Richard might want to consider the fact that developing new software is extremely expensive. He's very proud of the collection of free software, but that's a collection of reimplementations, but no profoundly new ideas or products. Free software is very cool, it's useful, I use it, and I'm grateful, but it has one big problem. What if the free software model simply can't support the costs of developing new ideas? Realize that for every good new idea that you hear about, there are at least a 100 that were funded, developed, and failed before you ever saw them. The naive reaction is "well, they were stupid". That's nonsense, history has shown over and over that we find new ideas amongst the insight we gain by building the bad ideas. Without doing that, we don't learn what was bad and we don't recognize what is good. So the problem is that all those bad development projects cost a lot of money. Does free software generate that kind of money? Not a chance. Go look at the software R&D budgets for Microsoft, Sun, IBM, etc. You can take all the free software revenue in the world and it doesn't begin to make a dent in what those guys spend, let alone what they earn.
So what does an all free software world look like? In my opinion, it could turn out to be a pretty dull place. Little or no new ideas, products, or innovations. We need the profit motive to keep the gears turning, those gears crank out the new stuff. It's great that free software gives us free versions of existing products, but who is going to pay for the next generation of new products? If Richard can answer that question, I'm with him 100%, but so far, I have seen no answer, only zealotry.
JA: I think it's safe to say that there are no other freely available source control systems as powerful or well designed as BitKeeper. When challenged, you've said, "Anyone and everyone is welcome to try and build a better SCM system". Do you see this eventually happening?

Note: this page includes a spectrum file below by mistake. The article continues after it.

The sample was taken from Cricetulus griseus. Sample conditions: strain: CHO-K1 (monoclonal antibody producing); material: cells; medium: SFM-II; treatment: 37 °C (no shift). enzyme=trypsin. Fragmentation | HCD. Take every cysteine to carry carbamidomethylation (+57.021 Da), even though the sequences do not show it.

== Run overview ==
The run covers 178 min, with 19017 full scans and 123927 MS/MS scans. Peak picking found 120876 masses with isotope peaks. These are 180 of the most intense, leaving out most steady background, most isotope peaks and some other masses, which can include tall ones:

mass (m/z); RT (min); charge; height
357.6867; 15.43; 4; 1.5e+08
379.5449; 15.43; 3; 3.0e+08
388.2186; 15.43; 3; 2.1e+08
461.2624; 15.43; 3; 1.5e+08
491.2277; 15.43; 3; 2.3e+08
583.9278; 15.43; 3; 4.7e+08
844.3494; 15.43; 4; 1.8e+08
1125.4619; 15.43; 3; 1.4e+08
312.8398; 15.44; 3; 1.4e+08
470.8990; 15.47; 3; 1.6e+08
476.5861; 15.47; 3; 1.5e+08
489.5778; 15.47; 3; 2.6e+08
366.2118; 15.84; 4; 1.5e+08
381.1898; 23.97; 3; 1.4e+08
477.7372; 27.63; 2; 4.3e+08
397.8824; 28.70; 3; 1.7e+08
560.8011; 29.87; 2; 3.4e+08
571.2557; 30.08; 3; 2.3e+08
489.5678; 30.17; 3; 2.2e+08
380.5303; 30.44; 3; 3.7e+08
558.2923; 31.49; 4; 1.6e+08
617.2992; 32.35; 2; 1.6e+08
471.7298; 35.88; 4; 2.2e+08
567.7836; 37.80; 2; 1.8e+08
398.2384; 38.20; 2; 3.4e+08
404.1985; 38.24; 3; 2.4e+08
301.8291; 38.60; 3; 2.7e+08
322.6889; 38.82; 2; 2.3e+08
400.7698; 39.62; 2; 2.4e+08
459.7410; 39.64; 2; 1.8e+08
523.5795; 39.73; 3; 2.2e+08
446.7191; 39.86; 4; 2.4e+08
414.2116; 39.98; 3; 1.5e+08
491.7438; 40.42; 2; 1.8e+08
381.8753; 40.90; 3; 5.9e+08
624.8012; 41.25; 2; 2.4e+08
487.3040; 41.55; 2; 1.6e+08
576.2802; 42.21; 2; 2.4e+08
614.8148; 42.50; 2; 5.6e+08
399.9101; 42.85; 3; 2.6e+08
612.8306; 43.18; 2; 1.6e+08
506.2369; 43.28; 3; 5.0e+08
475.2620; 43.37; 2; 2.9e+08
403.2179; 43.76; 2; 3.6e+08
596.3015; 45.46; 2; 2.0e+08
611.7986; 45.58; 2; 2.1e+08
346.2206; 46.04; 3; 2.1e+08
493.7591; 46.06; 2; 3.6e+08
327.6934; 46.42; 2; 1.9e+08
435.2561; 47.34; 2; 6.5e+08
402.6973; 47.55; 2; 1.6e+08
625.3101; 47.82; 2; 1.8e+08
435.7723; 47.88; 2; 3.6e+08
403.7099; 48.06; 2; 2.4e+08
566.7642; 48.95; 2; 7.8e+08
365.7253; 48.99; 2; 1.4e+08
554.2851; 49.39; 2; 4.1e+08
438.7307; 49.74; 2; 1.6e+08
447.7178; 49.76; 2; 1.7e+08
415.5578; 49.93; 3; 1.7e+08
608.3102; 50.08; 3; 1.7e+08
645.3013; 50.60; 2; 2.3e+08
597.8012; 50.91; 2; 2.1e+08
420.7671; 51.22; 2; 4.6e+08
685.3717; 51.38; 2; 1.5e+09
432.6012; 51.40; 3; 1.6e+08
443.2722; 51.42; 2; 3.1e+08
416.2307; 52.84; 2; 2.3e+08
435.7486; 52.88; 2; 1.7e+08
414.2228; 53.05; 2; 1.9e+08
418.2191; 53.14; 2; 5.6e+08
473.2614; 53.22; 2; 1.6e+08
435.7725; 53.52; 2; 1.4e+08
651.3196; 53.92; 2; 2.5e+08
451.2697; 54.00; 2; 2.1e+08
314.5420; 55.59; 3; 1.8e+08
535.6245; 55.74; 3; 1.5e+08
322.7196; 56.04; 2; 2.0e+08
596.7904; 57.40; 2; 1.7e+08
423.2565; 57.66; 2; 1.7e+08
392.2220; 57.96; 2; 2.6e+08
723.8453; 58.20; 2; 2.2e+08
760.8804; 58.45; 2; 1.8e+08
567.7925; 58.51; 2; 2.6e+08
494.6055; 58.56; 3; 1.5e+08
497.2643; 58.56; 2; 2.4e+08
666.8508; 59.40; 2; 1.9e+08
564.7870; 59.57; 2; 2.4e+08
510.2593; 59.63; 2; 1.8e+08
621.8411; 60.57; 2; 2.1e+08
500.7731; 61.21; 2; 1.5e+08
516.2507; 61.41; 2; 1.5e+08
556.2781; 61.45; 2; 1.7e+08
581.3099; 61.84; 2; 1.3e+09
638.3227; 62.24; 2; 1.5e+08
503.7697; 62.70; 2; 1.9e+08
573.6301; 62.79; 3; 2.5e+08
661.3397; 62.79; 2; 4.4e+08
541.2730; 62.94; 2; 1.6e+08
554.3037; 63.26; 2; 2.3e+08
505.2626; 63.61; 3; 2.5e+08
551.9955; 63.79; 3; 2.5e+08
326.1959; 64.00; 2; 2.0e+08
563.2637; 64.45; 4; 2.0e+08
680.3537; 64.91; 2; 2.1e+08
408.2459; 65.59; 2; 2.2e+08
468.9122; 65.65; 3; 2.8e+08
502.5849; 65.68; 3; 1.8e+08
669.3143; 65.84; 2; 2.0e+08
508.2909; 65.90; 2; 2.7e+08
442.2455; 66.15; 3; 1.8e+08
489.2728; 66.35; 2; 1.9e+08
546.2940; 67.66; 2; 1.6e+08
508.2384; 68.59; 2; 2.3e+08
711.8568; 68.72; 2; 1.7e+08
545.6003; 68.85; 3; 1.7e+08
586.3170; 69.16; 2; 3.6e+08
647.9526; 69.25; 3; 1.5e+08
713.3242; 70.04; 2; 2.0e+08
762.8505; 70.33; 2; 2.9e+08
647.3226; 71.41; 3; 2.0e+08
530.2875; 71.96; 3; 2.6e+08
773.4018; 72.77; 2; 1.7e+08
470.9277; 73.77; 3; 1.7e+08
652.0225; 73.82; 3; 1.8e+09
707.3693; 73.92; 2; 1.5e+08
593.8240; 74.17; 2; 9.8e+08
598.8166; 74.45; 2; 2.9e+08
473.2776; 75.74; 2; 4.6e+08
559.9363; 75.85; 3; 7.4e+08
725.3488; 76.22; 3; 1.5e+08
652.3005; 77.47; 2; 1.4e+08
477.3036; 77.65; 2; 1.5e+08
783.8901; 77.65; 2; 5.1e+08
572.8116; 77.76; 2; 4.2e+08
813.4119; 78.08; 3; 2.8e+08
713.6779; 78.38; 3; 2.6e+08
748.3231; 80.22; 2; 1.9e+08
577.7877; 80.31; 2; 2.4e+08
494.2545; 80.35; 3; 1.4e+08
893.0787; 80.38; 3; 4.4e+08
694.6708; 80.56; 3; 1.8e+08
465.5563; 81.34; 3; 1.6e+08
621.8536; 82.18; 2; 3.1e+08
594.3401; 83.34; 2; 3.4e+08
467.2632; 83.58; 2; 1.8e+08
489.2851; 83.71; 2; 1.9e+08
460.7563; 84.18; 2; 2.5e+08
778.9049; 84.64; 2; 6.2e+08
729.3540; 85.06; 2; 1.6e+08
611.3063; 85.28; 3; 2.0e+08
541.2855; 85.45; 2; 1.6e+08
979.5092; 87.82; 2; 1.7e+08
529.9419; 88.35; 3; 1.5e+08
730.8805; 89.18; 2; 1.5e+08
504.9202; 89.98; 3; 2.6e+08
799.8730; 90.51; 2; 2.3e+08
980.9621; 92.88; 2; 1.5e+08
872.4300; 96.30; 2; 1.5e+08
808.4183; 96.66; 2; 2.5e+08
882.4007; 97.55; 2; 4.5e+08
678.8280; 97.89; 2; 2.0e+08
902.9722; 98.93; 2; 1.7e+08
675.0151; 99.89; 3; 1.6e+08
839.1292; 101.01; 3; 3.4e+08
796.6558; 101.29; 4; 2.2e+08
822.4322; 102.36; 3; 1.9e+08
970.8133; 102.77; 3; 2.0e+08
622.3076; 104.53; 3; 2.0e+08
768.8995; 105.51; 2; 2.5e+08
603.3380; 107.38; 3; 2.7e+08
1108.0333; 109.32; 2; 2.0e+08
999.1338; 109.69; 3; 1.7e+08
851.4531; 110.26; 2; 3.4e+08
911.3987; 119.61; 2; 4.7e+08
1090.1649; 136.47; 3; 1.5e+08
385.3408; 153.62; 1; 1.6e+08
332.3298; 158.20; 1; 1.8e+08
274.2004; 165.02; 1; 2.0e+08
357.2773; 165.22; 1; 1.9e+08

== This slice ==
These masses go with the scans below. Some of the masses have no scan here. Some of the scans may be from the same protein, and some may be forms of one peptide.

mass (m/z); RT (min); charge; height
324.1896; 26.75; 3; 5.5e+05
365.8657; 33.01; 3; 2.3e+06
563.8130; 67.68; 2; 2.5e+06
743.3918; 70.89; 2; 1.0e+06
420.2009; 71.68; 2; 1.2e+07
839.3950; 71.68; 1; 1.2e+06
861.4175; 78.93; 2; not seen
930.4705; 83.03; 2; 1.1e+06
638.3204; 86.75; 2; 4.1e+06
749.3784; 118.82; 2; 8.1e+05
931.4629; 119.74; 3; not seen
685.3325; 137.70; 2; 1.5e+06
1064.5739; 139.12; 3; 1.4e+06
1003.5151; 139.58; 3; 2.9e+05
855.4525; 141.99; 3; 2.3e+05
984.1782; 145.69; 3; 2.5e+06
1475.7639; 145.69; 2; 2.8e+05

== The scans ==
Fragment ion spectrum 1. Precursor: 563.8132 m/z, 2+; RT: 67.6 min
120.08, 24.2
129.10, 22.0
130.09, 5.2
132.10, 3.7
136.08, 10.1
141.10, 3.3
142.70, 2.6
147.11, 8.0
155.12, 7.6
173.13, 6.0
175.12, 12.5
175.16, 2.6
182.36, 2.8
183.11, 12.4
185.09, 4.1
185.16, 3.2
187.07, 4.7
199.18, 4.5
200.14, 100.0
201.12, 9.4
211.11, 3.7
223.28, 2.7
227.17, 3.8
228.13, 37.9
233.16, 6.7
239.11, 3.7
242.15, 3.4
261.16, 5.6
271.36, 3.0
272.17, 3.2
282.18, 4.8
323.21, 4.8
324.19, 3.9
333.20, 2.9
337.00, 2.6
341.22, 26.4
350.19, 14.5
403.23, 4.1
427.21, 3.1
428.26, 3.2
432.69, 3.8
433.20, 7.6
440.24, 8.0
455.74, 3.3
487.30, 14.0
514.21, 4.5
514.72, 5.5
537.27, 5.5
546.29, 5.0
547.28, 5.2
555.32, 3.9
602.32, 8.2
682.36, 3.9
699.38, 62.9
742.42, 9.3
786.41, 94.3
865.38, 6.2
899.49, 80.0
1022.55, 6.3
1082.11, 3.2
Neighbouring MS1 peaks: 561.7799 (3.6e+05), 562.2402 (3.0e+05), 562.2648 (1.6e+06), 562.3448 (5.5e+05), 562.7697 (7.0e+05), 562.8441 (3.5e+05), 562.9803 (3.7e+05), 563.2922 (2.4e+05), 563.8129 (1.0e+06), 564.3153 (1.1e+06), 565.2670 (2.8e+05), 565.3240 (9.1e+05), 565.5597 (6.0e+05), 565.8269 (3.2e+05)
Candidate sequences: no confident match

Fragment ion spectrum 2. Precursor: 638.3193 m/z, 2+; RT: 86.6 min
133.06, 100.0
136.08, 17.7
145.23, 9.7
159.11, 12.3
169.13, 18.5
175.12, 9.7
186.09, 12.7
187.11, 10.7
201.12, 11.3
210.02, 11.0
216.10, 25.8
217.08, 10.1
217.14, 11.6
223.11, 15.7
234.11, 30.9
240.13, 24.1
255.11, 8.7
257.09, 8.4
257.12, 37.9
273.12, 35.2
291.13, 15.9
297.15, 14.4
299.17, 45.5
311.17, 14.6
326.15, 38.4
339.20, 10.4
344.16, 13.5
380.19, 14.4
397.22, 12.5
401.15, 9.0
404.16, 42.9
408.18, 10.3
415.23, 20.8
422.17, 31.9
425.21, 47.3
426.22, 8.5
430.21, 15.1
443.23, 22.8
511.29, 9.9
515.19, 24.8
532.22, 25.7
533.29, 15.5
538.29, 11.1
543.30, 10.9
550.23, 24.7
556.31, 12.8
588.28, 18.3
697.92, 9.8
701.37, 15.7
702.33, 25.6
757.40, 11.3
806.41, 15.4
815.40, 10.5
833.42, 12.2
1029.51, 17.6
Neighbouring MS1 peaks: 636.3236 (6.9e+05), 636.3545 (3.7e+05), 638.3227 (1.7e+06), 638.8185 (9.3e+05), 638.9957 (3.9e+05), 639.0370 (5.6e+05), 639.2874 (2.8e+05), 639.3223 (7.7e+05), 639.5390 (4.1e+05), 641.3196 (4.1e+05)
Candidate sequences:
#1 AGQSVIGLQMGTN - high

Larry McVoy: Yes and no. I suspect someone will replicate some of the features of BK in an open source system. So you'll be able to use something that claims to do what BK does. What I don't see happening is an open source project that becomes as well polished as BK is today, let alone tomorrow. There is a team of expensive people working every day on fixing the corner cases in BK. That's definitely in the "not fun" category. Add to that BK is a true distributed system, with no limitations imposed, and if you start to think about it hard you'll see that there are literally hundreds if not thousands of places where you have to do things differently in a distributed system. It's harder, and there isn't any room for cutting corners, it blows up in your face.
I will predict that you will never see a centralized system evolve into a distributed system. So CVS/Subversion/ClearCase/Perforce/etc will all stay with the centralized client/server architecture. They may try to replicate distributed systems and it will sort of work, but all the corner cases will not work. You need to design a distributed system to be distributed from day one.
I don't know how to explain how profoundly different it is to work on a distributed system, the only thing that I can say is that once you "get it", it's a lot like getting how to write multithreaded kernels. If you really know how to do that, you think about things differently. Distributed systems are the same way, once you get it, you think about problems differently. Centralized systems are easy, you have all the data you need to decide what to do. A distributed system means that other instances of your data are changing right now, all over the world, in any and every way, and you have to do the right thing when the data comes back together. If you are a file system person, think about writing a file system where the directory slot you want is occupied by a different inode in a different instance, and resolving all variations of that.
JA: Who are some companies that have chosen BitKeeper as a source control solution?
Larry McVoy: Well, I can tell you about startups who are using it, like 3pardata, Soma Networks, Bluearc, Starent, Intrinsyc, Intransa, Storigen (lots of I/O places), but the big companies tend to be cagey about us using their name. So I'll stay away from that. You can go browse the openlogging tree because that's open by definition, and you'll find places like Apple, Red Hat, Akamai, John Deere, HP, Intel, IBM, Fujitsu, and lots of lesser known companies.